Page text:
Exposition is information that the author wants the reader to know before they move on in the plot. It is delivered in one chunk, in the form of a conversation, a diary or an explanation from the view of the narrator. Despite its bad reputation, there is a place for exposition. Here are some ways it can be used effectively.
Rule of progression
A good place to start when considering the use of exposition is:
The least important facts come first, the next most important ones comes after that and the critical facts, including secrets come last.
If you think about the manner in which you discover information in your day to day life, this approach makes sense. You establish an overall look of an issue, character or event and slowly unravel them as time goes on. This allows for more natural exposition without overwhelming the reader and dragging them out of their immersion.
Just the tip
Building on the previous point, you don’t know everything that is going on in the world on a day-to-day level and thus nor do your readers need to. Give them 10% of the information, leaving the rest up to their imagination. This is particularly useful if you're filtering information through another character (see below). By doing this, it makes sense that the reader is only going to have a small piece of the puzzle and will encourage them to seek more, allowing you to build interest in the conflict, the world or other characters.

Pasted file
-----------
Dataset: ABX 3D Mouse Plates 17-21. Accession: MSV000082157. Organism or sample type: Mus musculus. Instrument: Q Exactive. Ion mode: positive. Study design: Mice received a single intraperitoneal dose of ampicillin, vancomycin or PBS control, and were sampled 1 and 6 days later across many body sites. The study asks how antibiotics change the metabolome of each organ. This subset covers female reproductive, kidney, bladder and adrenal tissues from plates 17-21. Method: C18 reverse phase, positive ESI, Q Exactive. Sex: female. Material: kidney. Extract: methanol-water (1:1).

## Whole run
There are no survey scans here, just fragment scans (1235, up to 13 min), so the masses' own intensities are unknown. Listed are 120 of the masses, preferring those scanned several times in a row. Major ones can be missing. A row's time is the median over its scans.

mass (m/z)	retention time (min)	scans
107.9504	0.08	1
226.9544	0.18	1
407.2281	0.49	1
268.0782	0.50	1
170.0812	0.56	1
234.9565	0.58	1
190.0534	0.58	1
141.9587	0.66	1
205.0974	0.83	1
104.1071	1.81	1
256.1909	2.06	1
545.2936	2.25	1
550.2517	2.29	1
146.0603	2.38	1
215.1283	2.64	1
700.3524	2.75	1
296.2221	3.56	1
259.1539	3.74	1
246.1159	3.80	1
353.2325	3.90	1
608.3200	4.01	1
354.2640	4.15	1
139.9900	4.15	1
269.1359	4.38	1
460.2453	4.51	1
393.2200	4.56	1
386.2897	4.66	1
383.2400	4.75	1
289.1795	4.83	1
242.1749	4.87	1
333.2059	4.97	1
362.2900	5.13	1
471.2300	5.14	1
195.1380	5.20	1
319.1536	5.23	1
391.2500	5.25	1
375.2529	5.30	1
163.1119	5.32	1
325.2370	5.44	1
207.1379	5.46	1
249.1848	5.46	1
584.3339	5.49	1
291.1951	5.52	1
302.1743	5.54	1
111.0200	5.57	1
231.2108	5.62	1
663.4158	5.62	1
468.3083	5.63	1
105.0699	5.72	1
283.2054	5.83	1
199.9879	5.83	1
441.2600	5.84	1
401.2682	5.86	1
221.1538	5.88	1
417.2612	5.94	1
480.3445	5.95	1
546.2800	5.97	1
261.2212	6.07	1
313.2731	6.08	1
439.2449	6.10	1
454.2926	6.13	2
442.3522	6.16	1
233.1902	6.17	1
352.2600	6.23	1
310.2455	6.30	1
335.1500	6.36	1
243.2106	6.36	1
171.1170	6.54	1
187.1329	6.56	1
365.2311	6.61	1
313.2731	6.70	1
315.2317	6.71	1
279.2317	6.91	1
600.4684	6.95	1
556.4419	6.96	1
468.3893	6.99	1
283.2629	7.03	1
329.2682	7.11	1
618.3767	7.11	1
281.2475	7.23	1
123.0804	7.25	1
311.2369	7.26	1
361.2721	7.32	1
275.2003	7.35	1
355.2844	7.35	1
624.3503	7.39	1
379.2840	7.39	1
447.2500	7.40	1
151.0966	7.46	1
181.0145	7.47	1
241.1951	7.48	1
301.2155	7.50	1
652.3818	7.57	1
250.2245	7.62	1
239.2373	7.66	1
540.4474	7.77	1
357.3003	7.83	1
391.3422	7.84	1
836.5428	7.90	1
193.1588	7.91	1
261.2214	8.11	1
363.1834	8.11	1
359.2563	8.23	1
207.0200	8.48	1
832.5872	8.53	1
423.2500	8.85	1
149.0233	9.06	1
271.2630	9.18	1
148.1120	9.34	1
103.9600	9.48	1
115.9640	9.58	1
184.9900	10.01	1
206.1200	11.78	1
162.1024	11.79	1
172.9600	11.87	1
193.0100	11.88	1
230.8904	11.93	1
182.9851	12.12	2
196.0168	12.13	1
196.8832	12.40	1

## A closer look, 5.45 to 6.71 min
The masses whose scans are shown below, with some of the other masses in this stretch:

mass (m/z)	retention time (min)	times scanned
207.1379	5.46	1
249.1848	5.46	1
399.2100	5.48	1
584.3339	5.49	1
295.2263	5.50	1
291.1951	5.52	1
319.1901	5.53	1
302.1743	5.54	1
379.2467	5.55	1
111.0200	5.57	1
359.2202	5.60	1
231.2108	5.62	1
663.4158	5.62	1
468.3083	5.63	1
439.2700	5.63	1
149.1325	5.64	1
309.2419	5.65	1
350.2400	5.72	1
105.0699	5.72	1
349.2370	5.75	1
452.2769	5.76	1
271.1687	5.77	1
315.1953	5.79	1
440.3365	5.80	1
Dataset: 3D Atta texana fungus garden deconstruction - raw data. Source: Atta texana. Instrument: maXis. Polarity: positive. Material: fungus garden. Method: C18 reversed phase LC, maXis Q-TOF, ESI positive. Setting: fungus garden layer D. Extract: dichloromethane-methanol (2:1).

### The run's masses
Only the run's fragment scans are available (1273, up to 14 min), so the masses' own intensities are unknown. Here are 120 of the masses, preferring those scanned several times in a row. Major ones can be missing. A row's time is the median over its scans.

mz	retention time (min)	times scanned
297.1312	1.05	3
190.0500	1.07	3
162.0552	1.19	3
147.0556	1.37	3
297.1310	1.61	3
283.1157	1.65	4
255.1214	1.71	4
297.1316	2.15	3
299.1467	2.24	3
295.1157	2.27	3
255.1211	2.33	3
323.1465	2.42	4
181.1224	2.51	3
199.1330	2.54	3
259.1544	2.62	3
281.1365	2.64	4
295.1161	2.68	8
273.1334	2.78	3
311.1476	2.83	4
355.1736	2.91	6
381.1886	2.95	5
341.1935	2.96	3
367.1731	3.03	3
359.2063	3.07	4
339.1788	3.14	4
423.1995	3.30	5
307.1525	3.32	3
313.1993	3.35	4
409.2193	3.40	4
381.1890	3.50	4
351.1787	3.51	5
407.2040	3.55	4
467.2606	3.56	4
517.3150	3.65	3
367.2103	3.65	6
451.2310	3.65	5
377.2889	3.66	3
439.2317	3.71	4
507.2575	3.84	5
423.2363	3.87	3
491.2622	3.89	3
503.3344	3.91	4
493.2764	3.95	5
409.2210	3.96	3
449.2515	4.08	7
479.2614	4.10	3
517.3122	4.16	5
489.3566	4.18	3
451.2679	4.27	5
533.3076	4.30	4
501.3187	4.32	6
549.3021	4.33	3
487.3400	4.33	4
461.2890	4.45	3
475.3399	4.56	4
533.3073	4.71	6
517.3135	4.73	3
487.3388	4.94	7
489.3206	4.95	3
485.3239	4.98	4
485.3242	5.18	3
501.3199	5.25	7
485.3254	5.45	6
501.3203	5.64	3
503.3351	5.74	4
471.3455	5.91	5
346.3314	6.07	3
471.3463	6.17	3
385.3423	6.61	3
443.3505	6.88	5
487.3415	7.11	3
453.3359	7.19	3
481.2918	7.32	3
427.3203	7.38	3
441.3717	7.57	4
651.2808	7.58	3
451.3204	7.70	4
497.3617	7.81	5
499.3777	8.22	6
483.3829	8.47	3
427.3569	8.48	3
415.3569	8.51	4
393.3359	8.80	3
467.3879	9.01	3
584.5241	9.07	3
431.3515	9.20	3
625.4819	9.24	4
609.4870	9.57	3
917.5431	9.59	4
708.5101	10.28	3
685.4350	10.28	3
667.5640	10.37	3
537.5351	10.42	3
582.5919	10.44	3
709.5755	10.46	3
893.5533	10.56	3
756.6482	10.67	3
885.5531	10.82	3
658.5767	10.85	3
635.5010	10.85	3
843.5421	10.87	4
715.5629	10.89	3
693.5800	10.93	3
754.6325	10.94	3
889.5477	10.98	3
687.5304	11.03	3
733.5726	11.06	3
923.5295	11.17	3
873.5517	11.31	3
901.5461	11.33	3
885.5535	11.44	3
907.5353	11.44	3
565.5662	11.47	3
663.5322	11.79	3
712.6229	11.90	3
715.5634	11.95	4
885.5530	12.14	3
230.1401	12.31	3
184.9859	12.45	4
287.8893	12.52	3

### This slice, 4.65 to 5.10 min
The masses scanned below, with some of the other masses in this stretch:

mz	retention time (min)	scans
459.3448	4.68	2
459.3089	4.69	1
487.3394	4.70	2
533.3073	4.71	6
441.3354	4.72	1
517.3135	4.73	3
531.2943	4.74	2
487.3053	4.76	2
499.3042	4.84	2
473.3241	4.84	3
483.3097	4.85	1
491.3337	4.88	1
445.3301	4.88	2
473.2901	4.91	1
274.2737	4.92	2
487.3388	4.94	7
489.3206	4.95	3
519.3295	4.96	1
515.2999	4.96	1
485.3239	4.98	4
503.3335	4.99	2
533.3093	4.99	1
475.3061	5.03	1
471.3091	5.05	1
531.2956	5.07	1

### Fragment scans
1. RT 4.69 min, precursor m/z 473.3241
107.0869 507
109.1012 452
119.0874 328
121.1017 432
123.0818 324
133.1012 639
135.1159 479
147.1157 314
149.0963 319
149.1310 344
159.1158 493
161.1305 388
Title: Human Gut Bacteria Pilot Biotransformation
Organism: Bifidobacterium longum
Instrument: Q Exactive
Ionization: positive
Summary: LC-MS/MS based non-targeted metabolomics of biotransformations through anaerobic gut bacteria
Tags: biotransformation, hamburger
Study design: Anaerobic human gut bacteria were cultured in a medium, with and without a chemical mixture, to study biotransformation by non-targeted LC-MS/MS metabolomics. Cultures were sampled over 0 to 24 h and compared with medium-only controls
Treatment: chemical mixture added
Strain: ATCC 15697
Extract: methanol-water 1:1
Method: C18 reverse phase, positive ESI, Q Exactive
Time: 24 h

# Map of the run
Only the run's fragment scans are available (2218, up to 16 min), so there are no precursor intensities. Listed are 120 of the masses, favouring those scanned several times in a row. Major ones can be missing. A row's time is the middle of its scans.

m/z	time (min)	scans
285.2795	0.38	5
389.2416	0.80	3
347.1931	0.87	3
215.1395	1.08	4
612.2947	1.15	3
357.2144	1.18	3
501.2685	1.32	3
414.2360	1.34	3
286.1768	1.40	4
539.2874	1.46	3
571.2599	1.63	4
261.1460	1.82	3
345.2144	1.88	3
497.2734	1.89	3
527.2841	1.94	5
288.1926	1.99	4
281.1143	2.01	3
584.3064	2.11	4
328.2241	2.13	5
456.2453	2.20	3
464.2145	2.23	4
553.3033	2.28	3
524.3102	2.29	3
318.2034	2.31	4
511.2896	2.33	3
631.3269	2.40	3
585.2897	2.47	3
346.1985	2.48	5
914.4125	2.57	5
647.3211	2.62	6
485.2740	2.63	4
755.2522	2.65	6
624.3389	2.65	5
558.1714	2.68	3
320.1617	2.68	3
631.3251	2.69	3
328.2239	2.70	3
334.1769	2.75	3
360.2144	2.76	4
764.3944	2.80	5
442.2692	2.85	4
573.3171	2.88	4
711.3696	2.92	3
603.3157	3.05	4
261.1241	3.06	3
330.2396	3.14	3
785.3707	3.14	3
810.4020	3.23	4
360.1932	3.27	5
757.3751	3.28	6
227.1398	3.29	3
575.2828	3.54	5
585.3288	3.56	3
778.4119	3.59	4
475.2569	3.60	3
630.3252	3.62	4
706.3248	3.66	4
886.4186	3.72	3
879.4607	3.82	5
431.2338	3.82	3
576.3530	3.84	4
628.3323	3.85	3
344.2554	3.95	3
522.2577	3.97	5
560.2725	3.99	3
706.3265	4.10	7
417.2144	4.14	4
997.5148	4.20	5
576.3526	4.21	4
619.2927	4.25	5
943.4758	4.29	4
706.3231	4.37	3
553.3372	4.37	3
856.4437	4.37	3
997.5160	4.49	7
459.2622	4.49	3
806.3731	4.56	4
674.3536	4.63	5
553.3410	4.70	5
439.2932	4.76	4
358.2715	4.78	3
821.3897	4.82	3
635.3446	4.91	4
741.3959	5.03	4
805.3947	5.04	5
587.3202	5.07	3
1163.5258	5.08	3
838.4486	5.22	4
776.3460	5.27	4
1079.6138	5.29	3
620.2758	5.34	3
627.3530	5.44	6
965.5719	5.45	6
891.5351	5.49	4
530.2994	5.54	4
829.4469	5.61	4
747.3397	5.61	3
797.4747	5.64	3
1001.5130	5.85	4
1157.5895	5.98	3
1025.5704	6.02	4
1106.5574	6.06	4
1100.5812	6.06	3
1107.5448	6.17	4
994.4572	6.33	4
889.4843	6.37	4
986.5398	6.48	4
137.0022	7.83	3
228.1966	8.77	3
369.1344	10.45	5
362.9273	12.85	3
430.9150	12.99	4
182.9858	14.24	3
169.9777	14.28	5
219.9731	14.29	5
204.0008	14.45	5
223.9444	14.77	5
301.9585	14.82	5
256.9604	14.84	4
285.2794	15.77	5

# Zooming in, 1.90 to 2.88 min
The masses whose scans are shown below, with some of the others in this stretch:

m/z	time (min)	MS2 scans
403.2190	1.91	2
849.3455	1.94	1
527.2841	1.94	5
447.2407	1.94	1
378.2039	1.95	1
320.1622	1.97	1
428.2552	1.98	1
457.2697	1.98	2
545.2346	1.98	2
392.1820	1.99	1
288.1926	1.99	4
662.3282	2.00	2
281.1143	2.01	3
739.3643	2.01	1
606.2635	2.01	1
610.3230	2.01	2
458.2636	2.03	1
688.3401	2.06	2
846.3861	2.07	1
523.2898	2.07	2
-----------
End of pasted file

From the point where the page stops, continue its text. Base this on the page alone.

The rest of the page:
Use a character’s perspective
Filtering exposition through character’s experience, allows events to not only be communicated in a believable way, it also can shed light on the character narrating the story. It prevents exposition from being jarring, allowing the reader to get closer to the character delivering the information. Adding character moments and comments that reveal what the characters think of the information itself makes it all the more interesting.
Keep the scene moving
When delivering information, keep the characters moving. By having a character explaining things over drinks, driving or walking somewhere or whilst doing chores, keeps the momentum of the sequence moving forward. Don’t forget to use interesting camera angles to keep the pace up.
How often do you use exposition in your comic? Let us know in the comment section below! And join us on Sunday evening for our Quackchat at 5:30PM(EST)!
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Emma_Clare at 12:00AM, Feb. 19, 2021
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